|Birth Date:||Sun, Dec 31, 1673|
|Death Date:||Mon, Mar 02, 1744|
|Main places of activity:||
Barbeyrac was the foremost French translator of classical natural law treatises, such as those authored by Hugo Grotius, Samuel Pufendorf and Richard Cumberland. He also translated the religious works of John Tillotson from English.
He thouroughly considered all the editions of the volumes he translated before choosing his main source, and added several annotations and modifications in order to recontextualise the original texts. Besides being a widely appreciated cultural mediator, Barbeyrac directly engaged with the theoretical concepts he translated, creating new knowledge to be transmitted through his work, to the point of being defined an "activist translator, a political adjustor of his source" (Saunders).
Barbeyrac's translations can be seen as a cohesive intellectual project, where the liberal and latitudinarian moral theology of Tillotson constitutes the foundations of Barbeyrac's reinterpretation of the canonical texts of natural law. Strongly influenced by Locke, Barbeyrac reformulated Pufendorf's texts in order to purge them of Hobbes' negative judgement of human nature and moderate their original post-Westphalian and statist meaning. He thus furnished a reading that suited the context of the Huguenot diaspora of which he was part, reasserting his case for religious toleration. In so doing, Barbeyrac ideally combined Grotius and Pufendorf by minimising their differences in a conscious anti-Hobbesian attempt to conciliate Pufendorf's secularised natural law with sociability and individual liberty of conscience.
Barbeyrac's reading of natural law theories constituted a source of inspiration for modern republicanism and was widely influential during the American and French revolutions.
secondary bibliography references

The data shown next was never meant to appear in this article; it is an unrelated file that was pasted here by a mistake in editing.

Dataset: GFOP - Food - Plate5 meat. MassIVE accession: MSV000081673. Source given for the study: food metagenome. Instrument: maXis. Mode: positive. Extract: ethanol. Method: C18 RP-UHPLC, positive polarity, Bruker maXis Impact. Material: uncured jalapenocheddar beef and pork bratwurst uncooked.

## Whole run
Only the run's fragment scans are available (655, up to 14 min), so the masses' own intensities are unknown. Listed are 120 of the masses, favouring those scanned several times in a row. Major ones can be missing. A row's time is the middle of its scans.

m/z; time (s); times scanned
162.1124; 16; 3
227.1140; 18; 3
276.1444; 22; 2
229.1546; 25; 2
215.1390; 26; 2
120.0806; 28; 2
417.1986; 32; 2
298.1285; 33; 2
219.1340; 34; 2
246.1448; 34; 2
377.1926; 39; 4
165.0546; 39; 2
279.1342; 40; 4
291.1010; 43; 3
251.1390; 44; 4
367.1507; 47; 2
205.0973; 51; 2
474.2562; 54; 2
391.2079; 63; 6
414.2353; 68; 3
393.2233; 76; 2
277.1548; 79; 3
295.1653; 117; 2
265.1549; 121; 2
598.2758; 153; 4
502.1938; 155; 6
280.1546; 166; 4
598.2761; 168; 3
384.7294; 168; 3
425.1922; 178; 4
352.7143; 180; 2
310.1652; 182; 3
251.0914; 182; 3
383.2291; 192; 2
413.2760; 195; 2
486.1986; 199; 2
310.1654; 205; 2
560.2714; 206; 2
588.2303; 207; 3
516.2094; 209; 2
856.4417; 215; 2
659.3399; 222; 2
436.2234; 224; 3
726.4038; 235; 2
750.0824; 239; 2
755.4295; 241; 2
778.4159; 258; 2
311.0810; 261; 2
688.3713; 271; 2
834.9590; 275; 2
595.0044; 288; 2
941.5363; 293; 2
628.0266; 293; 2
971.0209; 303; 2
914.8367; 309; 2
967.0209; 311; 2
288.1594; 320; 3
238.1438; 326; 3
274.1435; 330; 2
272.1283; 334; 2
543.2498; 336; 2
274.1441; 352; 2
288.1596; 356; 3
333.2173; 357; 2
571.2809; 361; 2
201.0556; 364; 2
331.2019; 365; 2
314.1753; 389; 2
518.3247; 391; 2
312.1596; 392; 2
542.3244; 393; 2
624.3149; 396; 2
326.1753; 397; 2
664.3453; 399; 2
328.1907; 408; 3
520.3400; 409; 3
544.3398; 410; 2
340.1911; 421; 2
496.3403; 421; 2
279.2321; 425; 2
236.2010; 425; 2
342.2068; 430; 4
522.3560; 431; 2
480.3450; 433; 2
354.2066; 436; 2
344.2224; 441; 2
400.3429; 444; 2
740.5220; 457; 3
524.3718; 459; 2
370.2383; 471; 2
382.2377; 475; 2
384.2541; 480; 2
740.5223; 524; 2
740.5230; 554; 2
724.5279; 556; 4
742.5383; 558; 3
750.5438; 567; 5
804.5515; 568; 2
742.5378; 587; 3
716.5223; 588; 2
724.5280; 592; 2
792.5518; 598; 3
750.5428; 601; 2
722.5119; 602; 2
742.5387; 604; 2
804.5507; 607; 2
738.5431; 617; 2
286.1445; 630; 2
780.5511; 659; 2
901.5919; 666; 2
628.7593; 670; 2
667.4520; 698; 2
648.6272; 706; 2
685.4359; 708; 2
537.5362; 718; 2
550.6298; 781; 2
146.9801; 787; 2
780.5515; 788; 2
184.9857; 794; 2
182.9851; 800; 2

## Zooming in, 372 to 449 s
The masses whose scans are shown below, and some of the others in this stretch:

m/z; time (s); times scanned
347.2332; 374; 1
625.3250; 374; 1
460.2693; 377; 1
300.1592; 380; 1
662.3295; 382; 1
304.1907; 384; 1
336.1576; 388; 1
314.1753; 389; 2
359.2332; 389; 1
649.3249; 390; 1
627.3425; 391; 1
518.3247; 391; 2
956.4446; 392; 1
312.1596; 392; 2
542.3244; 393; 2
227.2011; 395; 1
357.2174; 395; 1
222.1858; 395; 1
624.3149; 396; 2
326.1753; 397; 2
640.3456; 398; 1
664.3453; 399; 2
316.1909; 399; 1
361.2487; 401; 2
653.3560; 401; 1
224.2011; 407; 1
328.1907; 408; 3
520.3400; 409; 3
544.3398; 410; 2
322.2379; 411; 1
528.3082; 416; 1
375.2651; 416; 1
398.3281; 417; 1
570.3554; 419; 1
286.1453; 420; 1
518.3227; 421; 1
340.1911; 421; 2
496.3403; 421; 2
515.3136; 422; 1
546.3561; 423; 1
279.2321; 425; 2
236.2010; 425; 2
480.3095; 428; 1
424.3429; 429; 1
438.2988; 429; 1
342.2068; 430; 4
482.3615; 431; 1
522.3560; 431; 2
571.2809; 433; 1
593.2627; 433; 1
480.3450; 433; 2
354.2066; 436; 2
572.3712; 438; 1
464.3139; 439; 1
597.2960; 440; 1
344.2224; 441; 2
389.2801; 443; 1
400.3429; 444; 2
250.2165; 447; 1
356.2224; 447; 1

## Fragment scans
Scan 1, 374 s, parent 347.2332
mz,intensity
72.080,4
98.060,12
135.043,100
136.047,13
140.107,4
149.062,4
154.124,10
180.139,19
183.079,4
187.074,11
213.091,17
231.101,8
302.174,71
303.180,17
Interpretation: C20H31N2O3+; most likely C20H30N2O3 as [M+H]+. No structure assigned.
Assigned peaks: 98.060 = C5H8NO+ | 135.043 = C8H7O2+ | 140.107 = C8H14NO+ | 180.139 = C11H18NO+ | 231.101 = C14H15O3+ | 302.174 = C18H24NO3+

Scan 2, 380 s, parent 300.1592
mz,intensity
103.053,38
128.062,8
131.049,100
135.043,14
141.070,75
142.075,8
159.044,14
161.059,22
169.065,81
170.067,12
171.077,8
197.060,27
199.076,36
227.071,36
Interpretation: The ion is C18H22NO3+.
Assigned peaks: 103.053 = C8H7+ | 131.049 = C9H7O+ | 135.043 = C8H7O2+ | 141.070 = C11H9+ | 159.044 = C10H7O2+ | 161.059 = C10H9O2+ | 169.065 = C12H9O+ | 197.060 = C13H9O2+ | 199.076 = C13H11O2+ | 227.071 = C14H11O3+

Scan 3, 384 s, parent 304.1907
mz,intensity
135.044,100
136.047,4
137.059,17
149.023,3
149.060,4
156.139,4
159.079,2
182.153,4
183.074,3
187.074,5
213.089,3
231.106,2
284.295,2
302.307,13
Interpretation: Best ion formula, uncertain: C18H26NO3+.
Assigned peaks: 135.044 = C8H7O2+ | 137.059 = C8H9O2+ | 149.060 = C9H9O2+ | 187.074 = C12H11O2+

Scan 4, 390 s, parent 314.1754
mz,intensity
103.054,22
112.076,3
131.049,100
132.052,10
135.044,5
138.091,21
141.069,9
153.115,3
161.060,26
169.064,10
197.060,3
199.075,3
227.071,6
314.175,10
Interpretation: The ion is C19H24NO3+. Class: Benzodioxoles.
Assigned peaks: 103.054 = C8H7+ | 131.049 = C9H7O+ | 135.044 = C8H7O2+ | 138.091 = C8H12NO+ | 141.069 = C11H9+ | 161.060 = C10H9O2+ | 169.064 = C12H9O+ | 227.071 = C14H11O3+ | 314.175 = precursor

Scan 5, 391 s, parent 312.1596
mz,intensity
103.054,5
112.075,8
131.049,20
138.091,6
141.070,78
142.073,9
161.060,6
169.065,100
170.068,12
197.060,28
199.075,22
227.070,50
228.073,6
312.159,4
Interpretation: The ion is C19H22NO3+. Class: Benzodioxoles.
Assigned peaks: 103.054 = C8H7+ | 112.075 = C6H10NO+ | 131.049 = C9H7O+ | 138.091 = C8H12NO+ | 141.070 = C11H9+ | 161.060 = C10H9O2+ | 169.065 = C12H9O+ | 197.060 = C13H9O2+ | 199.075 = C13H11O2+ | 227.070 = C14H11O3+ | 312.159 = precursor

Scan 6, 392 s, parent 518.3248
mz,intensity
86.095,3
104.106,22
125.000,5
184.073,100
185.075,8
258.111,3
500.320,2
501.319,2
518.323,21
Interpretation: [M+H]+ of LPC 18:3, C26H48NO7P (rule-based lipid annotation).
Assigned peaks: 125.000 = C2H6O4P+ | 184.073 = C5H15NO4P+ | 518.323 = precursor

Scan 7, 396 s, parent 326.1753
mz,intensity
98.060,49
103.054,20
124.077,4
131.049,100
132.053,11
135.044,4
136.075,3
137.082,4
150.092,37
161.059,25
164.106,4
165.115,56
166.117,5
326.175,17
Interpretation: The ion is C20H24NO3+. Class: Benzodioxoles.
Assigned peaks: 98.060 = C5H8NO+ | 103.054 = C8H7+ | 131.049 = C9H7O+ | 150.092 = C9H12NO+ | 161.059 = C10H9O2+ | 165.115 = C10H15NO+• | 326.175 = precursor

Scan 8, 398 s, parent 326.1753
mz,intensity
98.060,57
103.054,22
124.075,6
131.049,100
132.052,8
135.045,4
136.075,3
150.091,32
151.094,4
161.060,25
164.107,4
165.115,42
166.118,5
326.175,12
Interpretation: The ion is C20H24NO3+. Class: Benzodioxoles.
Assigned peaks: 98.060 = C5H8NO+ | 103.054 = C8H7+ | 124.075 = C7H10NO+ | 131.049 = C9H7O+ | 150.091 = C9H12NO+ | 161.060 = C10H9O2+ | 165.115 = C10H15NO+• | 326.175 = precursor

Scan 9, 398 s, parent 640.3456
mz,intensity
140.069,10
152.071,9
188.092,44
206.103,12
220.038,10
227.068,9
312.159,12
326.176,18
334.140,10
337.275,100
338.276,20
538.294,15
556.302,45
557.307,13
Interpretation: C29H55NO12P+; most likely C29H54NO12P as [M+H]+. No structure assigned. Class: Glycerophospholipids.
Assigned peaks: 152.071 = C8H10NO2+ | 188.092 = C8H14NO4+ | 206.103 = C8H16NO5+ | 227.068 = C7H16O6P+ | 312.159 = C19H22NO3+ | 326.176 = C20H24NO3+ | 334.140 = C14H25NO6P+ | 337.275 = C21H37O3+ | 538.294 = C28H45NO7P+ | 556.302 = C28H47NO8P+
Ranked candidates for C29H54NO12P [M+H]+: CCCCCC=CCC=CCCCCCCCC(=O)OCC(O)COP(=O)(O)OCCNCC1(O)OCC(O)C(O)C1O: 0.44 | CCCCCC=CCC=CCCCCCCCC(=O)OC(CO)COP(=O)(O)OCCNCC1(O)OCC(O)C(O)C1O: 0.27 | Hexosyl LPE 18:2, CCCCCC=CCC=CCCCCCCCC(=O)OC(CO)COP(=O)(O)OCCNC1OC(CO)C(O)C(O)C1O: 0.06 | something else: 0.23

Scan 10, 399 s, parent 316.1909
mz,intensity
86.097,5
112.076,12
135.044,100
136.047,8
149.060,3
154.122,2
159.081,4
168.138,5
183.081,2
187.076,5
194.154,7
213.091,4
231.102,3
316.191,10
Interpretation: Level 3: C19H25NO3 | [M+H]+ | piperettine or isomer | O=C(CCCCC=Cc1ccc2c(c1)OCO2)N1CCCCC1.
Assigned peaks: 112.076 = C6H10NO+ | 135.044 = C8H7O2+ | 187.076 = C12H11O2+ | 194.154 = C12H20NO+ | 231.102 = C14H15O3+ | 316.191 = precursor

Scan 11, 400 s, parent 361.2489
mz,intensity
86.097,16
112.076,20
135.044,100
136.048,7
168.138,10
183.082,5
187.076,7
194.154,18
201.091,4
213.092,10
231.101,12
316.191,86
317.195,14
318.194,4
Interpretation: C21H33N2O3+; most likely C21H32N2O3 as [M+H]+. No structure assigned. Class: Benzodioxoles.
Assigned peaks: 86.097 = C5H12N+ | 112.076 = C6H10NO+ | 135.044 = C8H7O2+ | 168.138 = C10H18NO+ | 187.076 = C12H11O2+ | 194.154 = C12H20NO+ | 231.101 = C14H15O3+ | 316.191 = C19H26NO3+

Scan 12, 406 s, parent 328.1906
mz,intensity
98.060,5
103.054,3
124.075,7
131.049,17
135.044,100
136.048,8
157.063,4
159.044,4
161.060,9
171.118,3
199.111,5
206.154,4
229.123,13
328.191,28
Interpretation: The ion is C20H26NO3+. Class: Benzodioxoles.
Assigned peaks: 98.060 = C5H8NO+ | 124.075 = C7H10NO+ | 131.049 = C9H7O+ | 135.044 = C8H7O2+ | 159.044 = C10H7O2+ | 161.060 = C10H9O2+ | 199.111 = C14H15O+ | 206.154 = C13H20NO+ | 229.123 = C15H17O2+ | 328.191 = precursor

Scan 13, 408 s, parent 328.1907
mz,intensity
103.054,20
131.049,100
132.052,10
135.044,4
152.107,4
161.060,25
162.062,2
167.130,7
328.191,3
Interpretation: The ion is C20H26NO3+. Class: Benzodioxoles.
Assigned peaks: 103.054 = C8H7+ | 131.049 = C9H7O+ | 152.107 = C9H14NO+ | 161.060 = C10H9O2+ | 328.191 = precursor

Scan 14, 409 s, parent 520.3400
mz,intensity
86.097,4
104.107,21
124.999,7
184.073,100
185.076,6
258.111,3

P. Meylan, Jean Barbeyrac (1674–1744) et les débuts de l'enseignement du droit dans l'ancienne académie de Lausanne. Contribution à l'histoire du droit naturel, Lausanne, F. Rouge & Cie S. A. Librairie de l'Université, 1937.
T. Hochstrasser, "Conscience and reason: The natural law theory of Jean Barbeyrac",The Historical Journal, 36, n°2 (1993), pp. 289-308.
G. M. Labriola, Barbeyrac interprete di Pufendorf e Grozio: dalla costruzione della sovranità alla teoria della resistenza, Naples, Ed. Scientifica, 2003.
F. Lomonaco, 'Natural Right, Liberty of Conscience and "Summa potestas" in Jean Barbeyrac', in S. Pott, M. Muslow and L. Danneberg, eds., The Berlin Refuge, 1680-1780: Learning and Science in European Context, Brill, Leiden, 2003, pp. 137-152.
D. Saunders, The Natural Jurisprudence of Jean Barbeyrac: Translation as an Art of Political Adjustment, Eighteenth-Century Studies, 36, n°4 (2003), pp. 473-490.
G. P. Baldwin, 'The Translation of Political Theory in Early Modern Europe', in P. Burke and R. Po-chia Hsa, eds., Cultural Translation in Early Modern Europe, Cambridge, Cambridge University Press, 2007, pp. 101-124 (esp. pp. 107, 120-123).
F. Palladini, Die Berliner Hugenotten und der Fall Barbeyrac. Orthodoxe und ‘Sozinianer’ im Refuge (1685-1720), Leiden, Brill, 2011.
M. Pälvärinne, 'Translating Grotius's De jure belli ac pacis: Courtin vs. Barbeyrac', Translation Studies, 5, n°1 (2012), pp. 33-47.
Id., 'Jean Barbeyrac, traducteur et homme de lettres', Unpublished PhD Thesis, Helsinki University, 2018.